sinus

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sinus,

cavity or hollow space in the body, usually filled with air or blood. In humans the paranasal sinuses, mucus-lined cavities in the bones of the face, are connected by passageways to the nose and probably help to warm and moisten inhaled air. When drainage from them is blocked, as after a cold, these sinuses often become infected, a condition called sinusitis. The accumulation of pus results in pressure, headaches, pain, and general discomfort. In invertebrates one of the spaces among the muscles and viscera through which blood returns to the heart is also known as a sinus.

sinus

(sÿ -nŭs) A semienclosed break along the borders of a lunar mare or in a scarp. The word is used in the approved name of such a feature on the Moon. (Latin: bay)

Sinus

 

in anatomy, a cavity, protrusion, or long closed channel. In vertebrates (including man), the term “sinus” refers to a channel filled with venous blood in the dura mater. The cavity in some cranial bones is also called a sinus. [23–1297–]

sinus

[′sī·nəs]
(biology)
A cavity, recess, or depression in an organ, tissue, or other part of an animal body.

sinus

1. Anatomy
a. any bodily cavity or hollow space
b. a large channel for venous blood, esp between the brain and the skull
c. any of the air cavities in the cranial bones
2. Pathol a passage leading to a cavity containing pus
3. Botany a small rounded notch between two lobes of a leaf, petal, etc.
4. an irregularly shaped cavity
References in periodicals archive ?
Computed tomography (CT) demonstrated a soft-tissue mass that extended from the nasal cavity to the maxillary and ethmoid sinuses and eroded the lamina papyracea; a bony defect was seen in the floor of the left nasal cavity (figure 2).
At baseline, 60% (n = 18) of this study cohort showed CT evidence of maxillary sinus disease only, while 40% (n = 12) also presented with partial or complete opacification of the anterior ethmoid sinuses.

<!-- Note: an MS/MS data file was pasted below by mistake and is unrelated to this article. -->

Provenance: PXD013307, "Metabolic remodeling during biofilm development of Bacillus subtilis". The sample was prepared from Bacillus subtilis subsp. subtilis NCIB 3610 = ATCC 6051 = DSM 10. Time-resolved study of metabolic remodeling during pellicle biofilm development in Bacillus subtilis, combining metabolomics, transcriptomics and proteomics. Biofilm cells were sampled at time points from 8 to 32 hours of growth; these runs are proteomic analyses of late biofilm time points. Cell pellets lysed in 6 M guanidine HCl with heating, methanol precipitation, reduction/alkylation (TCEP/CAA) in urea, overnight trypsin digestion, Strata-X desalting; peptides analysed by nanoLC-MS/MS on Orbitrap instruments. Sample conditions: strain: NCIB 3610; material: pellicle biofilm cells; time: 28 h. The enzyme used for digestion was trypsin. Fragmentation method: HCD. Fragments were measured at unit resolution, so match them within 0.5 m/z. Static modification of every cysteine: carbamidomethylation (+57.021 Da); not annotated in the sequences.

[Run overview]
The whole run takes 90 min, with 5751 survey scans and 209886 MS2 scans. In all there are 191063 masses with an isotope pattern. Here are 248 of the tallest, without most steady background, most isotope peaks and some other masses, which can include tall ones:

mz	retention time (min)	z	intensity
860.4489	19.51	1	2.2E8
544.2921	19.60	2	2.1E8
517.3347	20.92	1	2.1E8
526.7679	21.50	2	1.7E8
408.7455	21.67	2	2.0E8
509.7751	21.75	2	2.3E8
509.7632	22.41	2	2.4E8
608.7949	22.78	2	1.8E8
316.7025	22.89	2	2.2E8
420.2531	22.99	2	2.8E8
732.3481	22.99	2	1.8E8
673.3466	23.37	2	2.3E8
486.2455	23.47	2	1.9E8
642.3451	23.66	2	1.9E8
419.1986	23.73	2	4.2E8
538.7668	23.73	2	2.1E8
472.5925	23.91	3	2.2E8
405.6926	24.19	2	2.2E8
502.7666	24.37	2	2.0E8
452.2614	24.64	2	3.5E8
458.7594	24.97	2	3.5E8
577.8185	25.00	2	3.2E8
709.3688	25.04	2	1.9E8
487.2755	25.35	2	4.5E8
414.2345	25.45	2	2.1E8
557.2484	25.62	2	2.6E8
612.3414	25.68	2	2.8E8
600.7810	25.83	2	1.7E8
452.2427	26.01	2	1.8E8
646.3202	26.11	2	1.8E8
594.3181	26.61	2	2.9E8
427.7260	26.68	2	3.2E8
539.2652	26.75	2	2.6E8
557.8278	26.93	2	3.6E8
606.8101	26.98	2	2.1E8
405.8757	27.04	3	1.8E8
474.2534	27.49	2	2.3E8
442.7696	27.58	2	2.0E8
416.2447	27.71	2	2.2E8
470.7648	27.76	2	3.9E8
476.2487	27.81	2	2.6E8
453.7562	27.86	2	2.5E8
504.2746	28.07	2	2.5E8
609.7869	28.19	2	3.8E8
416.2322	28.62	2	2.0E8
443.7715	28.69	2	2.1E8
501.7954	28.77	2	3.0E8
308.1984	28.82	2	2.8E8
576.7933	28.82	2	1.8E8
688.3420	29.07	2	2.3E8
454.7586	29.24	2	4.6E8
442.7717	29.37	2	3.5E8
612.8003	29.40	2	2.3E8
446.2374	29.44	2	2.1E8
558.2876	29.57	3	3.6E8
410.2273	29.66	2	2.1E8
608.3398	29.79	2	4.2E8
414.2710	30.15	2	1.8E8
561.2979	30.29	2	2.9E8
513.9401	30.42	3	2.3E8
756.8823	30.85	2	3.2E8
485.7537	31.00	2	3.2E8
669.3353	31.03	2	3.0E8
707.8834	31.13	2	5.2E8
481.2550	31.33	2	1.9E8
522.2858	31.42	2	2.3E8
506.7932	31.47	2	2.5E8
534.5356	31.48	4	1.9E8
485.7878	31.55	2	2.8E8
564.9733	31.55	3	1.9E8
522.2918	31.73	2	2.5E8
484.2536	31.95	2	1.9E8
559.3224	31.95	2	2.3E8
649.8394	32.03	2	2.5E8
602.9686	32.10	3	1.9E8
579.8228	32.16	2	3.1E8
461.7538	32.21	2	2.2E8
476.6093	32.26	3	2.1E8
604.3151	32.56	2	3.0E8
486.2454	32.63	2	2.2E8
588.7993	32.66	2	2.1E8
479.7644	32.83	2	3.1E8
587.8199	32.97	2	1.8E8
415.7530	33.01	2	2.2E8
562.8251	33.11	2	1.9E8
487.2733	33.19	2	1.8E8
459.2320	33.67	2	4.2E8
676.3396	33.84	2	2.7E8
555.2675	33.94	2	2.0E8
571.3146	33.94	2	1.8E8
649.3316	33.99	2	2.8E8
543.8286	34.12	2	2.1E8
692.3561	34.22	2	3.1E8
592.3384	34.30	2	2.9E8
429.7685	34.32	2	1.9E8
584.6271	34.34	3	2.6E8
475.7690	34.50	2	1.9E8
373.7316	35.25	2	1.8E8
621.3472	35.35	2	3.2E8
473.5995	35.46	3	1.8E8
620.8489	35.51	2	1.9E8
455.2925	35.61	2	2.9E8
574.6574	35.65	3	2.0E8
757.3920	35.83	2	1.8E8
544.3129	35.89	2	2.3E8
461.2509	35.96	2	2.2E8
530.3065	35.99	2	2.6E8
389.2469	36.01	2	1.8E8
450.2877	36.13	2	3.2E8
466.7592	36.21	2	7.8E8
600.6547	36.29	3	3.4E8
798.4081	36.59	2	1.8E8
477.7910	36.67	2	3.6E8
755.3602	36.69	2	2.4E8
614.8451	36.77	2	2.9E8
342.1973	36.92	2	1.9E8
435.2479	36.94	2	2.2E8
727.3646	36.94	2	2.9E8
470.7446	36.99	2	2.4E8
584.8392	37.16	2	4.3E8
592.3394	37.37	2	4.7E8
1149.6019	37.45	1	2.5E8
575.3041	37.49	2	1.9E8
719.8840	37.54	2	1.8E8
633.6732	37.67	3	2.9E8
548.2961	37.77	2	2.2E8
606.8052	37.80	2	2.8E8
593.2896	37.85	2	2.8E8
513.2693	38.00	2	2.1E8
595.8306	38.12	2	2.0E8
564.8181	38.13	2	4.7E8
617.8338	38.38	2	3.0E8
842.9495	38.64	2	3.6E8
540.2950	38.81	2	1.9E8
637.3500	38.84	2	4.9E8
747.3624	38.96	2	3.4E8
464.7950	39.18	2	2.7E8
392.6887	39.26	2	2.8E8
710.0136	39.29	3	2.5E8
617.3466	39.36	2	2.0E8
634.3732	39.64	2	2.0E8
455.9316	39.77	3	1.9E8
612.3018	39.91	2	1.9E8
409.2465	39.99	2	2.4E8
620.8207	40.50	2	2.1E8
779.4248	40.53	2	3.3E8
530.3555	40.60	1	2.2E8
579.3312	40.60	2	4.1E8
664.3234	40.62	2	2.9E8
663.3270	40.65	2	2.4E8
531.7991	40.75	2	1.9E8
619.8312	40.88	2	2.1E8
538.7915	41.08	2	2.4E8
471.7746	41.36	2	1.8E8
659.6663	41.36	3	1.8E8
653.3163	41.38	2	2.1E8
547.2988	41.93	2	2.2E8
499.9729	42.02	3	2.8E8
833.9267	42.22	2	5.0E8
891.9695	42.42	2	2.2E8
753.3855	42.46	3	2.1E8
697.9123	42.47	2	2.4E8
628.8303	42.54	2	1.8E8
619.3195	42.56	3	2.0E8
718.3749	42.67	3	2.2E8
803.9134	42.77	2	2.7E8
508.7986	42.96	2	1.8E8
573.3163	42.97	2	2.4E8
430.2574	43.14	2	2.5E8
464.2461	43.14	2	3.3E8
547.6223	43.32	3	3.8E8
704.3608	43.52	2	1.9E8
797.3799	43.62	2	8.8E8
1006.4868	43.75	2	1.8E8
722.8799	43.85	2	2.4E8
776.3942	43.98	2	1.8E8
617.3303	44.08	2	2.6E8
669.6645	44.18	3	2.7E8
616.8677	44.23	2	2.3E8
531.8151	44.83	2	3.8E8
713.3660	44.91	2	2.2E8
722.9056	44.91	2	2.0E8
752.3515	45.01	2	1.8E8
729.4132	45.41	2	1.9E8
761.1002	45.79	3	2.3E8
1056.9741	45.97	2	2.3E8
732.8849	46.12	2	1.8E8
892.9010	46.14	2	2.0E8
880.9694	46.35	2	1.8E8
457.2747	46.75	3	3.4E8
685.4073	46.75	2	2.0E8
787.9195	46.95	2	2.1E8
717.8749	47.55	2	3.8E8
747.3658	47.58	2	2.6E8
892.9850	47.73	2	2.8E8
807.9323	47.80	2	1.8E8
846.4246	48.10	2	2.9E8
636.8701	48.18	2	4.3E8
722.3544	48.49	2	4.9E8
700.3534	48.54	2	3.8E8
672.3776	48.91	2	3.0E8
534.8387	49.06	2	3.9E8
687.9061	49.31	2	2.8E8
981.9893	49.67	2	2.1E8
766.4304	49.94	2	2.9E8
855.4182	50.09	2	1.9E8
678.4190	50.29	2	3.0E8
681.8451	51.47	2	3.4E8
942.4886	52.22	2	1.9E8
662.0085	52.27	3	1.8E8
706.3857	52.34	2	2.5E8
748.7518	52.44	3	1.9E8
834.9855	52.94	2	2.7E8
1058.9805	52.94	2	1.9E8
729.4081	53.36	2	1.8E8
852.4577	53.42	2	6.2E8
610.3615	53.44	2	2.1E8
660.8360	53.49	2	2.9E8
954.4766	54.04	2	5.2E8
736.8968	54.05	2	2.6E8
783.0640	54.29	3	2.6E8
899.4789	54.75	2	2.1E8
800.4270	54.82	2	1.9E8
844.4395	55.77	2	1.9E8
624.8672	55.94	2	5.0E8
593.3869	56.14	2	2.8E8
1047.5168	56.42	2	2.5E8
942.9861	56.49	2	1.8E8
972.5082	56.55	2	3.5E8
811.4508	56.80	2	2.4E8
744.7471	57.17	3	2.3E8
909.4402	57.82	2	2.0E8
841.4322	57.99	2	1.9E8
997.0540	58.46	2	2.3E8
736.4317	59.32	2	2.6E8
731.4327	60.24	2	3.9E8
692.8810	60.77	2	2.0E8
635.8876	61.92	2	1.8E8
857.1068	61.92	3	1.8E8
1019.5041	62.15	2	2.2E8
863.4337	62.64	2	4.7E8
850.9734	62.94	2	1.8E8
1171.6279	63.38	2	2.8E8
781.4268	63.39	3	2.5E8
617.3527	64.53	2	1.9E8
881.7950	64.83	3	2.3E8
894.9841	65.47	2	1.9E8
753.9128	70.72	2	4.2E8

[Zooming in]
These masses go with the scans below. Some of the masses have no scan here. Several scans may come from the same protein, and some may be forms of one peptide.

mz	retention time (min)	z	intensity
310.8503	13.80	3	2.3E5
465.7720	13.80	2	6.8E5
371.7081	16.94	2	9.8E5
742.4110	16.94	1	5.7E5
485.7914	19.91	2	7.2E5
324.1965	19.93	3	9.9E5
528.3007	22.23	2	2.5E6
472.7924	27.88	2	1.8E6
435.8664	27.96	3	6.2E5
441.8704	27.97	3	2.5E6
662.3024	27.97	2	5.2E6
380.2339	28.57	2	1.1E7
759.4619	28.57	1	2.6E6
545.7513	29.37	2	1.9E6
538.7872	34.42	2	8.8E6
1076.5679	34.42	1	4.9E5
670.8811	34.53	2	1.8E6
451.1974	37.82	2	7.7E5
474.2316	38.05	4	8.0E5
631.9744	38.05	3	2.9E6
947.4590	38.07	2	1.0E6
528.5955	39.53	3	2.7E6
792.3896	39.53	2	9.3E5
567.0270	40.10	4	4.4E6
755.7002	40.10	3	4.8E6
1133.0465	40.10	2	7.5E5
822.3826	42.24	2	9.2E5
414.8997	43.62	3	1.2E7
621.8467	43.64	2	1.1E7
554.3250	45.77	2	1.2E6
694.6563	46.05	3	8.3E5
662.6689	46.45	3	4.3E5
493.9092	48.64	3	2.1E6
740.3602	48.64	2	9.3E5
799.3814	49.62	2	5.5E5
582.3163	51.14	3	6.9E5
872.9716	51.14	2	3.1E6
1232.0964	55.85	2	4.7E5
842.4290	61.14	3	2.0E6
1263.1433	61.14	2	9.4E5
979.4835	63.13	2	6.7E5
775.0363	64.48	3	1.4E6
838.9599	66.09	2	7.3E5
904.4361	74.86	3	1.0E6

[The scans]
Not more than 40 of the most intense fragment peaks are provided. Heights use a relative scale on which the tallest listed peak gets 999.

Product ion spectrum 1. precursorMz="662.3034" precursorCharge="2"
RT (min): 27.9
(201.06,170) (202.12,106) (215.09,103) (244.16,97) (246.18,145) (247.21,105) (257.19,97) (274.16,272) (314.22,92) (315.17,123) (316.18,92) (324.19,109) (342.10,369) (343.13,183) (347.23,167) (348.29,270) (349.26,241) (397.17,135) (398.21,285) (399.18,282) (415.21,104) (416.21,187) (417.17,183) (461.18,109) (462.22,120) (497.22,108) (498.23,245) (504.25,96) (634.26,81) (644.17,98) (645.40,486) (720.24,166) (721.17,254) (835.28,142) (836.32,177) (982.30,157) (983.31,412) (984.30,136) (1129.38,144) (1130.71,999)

The author describes a case of prostatic adenocarcinoma that metastasized to the frontal and ethmoid sinuses in a 68-year-old man.
CT also revealed irregular erosion of the lateral wall of the ethmoid sinuses and the posterior wall of the frontal sinus.
Some associated opacification was seen in the right frontal sinus, the right ethmoid sinuses, the left anterior and middle ethmoid sinuses, and both maxillary antra (figure 1, B and C).
In terms of tumor site, most sinonasal NECs and sinonasal undifferentiated carcinomas occur in the same sites as do olfactory neuroblastomas--that is, in the superior nasal cavity, the superior turbinate, and the ethmoid sinuses.
Computed tomography (CT) of the sinuses demonstrated opacification of the left maxillary and ethmoid sinuses and the soft tissue that extended into the left nasal cavity (figure, A).
CT also confirmed the deviation of the nasal septum, and it demonstrated opacification of the left maxillary sinus and the anterior and posterior ethmoid sinuses.
Computed tomography (CT) in both axial and coronal planes identified an expansile soft-tissue-density mass that was confined to the left sphenoid and ethmoid sinuses with foci of calcification that had displaced the globe anterolaterally secondary to the extension of the mass through the medial wall of the orbit (figure 1).
CT also demonstrated a complete opacification of the maxillary sinuses and a partial opacification of the ethmoid sinuses (figure 1, C).